Teacherscribe’s Teaching Tip #109
We all know innovation is vital. We live in an age of STEM or even STEAM in our schools.
Here is an interesting read on four ways school leaders can support innovation -
1. Research and development. The rest of the work world does it, why not education?
How can you find more time, more money, more resources to give to teachers as an R&D budget? Can you give a teacher a one-course release for a year or half a year to do some extra research and experimentation in a department? Can you pay teachers for their time over the summer to work together?
2. Helping teams learn from Experiments. I've said it for a long time now, teachers learn best when they're taught by other teachers. Yet, how often do we ever get that chance? Allow us to learn from each other and the experiments we all take on a daily basis in our classrooms.
The idea here is to let teachers get into each other’s classrooms to see innovation happening. The deeper level of exposure to teachers engaged in new practices helps others figure out how to make sense of them throughout the school year.
3. Creating opportunities for sharing across learning communities. I think at LHS we have a great chance to do this with our "Common Prep" meetings - that is we have the chance to share and learn from each other in ways other schools don't. Add on top of that the fact that we have built in department meetings during school, and LHS does a great job with this. We have a built in mechanism to form "EdCamps" -
There are schools where administrators are experimenting with models of teacher-led professional development like EdCamps. EdCamps are conferences or professional development days that have learning sessions, but they aren’t planned in advance. Rather, participants make suggestions for what they most want to discuss and learn more about, and then teachers get a chance to share with one another. It’s a forum that privileges teacher-to-teacher learning and sharing.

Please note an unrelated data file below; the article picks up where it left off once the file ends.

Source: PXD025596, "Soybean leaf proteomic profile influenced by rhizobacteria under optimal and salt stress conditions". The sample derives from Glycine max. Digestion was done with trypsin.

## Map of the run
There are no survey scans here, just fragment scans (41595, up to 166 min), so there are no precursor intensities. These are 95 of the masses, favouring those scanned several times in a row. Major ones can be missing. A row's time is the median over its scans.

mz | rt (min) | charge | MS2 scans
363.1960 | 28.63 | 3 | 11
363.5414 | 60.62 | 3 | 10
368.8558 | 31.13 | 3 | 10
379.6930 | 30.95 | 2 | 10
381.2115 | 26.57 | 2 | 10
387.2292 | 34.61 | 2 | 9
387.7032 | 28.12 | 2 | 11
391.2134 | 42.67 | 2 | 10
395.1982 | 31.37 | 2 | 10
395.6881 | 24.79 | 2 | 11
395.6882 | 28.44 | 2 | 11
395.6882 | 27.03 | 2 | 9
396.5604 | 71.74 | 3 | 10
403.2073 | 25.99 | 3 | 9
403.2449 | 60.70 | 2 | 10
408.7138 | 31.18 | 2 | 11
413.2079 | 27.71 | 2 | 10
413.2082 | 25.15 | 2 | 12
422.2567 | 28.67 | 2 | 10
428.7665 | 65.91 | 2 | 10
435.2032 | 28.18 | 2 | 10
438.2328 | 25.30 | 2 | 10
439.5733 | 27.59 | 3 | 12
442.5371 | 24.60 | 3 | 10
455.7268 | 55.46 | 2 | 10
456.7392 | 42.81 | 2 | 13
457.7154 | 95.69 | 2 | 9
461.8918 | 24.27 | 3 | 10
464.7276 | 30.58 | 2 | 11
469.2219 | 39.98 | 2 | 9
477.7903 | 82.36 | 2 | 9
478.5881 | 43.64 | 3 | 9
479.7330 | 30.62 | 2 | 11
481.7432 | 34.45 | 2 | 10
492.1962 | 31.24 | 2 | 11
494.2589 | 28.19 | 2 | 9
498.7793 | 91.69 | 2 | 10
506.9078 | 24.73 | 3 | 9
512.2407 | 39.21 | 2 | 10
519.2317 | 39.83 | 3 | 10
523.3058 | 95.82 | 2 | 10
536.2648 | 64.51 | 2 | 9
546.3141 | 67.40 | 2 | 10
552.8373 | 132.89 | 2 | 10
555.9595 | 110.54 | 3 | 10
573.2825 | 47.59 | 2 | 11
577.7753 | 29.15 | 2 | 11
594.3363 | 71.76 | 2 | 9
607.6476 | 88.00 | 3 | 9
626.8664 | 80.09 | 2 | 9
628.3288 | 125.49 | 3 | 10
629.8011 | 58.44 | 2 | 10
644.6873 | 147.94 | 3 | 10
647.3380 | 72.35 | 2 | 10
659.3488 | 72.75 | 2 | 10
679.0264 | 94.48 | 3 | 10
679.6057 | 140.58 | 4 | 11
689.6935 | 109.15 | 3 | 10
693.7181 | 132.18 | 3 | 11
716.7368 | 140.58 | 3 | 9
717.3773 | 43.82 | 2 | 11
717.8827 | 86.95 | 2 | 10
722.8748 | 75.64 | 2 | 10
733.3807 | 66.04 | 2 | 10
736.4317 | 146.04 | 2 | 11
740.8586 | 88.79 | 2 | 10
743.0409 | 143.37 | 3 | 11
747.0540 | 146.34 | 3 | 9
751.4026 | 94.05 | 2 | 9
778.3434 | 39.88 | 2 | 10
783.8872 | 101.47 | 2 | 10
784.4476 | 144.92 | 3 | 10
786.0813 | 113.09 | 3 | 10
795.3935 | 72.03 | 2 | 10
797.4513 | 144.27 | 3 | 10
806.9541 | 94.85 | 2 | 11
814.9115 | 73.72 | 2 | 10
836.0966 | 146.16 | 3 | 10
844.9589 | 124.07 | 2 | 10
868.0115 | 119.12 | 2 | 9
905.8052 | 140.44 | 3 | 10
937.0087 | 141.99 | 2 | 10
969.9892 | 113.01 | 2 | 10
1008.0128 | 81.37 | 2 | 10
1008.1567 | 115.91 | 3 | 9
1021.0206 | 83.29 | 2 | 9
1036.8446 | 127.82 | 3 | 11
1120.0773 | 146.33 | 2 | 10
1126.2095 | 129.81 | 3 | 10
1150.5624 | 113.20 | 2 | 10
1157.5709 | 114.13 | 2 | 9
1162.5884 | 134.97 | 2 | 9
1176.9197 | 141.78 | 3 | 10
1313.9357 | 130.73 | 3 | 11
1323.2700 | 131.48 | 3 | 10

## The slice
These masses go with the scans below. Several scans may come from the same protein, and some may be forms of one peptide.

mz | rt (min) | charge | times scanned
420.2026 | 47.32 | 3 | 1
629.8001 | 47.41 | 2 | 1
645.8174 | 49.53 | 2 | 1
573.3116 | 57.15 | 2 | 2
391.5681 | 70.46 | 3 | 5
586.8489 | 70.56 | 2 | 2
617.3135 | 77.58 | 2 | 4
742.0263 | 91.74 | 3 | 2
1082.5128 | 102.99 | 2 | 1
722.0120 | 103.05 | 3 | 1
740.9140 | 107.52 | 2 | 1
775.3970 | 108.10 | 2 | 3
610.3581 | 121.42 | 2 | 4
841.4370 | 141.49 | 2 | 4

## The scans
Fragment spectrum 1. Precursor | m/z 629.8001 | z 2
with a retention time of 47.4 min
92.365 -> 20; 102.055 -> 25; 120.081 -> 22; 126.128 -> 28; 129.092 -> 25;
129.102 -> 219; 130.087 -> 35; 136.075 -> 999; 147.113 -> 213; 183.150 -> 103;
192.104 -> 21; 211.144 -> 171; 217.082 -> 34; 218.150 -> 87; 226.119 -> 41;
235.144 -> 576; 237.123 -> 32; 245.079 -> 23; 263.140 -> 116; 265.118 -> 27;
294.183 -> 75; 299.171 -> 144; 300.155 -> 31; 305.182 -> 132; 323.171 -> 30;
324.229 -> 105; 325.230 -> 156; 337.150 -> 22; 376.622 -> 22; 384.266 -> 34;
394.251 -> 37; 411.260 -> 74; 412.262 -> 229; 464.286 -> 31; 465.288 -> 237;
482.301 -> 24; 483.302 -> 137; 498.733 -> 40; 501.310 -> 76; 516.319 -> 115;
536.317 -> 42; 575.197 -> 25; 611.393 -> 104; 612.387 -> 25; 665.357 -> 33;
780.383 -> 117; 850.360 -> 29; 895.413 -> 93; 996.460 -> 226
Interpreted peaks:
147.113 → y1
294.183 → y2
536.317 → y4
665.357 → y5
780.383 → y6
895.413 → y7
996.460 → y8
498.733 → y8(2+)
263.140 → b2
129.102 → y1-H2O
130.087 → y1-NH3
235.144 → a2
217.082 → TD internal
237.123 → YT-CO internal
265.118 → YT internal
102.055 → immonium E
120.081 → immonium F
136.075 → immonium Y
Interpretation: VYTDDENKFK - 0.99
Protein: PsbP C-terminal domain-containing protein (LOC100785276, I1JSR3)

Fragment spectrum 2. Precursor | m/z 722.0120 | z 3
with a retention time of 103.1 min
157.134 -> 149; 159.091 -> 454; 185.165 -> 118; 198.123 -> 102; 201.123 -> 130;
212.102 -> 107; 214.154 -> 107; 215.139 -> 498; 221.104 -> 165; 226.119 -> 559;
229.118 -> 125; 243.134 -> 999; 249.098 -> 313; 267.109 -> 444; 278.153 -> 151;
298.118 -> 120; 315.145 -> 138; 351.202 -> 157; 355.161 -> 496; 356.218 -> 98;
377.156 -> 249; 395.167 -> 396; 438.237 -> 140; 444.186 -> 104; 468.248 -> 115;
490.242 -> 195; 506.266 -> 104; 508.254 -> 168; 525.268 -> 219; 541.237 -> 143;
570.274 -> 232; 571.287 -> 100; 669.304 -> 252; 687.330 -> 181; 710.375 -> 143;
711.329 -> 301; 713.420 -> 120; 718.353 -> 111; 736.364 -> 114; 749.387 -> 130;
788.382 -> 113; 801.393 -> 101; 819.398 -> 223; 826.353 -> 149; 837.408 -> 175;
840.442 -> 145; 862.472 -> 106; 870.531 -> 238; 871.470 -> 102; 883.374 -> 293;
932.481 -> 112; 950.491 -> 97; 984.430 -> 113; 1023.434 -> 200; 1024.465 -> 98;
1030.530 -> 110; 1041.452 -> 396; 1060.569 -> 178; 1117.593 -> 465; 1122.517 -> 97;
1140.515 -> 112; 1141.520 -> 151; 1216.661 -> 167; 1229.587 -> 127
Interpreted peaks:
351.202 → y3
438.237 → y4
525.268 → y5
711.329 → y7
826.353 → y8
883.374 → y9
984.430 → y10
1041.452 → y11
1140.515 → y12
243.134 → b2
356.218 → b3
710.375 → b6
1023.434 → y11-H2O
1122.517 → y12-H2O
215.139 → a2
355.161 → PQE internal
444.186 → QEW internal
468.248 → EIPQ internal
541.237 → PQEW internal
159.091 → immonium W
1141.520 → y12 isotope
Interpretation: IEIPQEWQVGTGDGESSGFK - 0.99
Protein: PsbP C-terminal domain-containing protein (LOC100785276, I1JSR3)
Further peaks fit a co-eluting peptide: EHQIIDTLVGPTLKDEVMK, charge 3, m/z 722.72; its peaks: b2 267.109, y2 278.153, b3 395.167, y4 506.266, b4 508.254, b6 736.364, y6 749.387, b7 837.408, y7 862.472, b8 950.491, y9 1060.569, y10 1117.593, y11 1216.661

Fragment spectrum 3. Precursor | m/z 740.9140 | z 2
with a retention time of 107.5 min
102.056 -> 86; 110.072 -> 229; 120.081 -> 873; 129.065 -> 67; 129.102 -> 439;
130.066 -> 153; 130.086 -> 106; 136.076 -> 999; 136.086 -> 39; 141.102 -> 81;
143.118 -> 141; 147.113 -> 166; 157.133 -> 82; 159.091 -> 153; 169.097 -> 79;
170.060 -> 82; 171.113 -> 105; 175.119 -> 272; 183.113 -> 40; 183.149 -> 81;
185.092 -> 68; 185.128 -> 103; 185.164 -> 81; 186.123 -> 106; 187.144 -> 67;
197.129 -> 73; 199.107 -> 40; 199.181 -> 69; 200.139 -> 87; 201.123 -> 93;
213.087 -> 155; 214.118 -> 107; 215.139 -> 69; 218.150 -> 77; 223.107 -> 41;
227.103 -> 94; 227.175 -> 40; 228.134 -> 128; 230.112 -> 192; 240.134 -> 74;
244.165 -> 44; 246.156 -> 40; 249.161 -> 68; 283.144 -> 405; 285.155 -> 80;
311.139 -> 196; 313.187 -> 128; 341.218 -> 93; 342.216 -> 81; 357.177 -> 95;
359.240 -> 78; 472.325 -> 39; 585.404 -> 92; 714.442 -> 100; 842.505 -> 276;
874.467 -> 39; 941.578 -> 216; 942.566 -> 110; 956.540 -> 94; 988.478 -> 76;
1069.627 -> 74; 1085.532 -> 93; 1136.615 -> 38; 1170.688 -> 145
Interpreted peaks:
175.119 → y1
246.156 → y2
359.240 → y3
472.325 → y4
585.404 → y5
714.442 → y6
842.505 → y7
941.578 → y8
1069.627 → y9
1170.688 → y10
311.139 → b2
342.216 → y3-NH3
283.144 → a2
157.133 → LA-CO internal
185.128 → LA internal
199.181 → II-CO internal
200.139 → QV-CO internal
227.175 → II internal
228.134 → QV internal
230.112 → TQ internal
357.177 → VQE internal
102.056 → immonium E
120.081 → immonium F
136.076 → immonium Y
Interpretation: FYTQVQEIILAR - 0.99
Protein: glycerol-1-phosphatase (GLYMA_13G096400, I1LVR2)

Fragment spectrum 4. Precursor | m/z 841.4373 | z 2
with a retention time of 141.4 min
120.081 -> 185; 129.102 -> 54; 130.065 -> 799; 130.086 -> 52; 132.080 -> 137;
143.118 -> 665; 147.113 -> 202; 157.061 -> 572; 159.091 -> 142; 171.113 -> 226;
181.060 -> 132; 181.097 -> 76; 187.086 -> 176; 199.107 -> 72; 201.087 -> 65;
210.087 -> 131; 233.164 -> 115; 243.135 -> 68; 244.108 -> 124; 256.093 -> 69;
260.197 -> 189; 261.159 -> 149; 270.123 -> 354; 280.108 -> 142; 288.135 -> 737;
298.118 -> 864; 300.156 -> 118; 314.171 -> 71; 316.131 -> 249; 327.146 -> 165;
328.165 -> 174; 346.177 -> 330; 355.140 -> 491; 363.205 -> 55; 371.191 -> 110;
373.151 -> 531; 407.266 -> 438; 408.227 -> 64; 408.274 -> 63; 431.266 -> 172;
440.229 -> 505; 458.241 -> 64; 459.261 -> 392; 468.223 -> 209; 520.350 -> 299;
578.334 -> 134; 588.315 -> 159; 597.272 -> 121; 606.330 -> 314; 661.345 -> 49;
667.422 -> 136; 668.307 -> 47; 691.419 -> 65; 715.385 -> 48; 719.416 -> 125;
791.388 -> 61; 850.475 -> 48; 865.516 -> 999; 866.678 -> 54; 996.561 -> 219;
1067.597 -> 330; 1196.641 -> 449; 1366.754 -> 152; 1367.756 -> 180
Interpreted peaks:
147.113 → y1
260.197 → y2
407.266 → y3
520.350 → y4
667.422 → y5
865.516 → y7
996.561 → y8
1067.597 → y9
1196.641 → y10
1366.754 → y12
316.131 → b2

4. Guided innovation with Shared Vision and Shared Instructional Language. Our work with Nicole Vagle touches on this - but maybe not so much in terms of innovation. But we definitely have a shared vision - align curriculum to our standards and align our learning targets with our assessment so that we can eventually move to standard based grading.
The fourth entry point is about guidelines and guardrails. One risk of encouraging experimentation is that it can go in a million different directions. This is one of the central risks of innovation in America schools, that it’s happening all the time, but it never comes together. We have a culture in schools of radical teacher autonomy where every teacher closes the door behind them and does whatever they want, and in too many cases that means that innovation happens in classrooms, but not in departments, not in grade-level teams, and not in whole schools. Great teachers retire, and their insights and wisdom retire with them.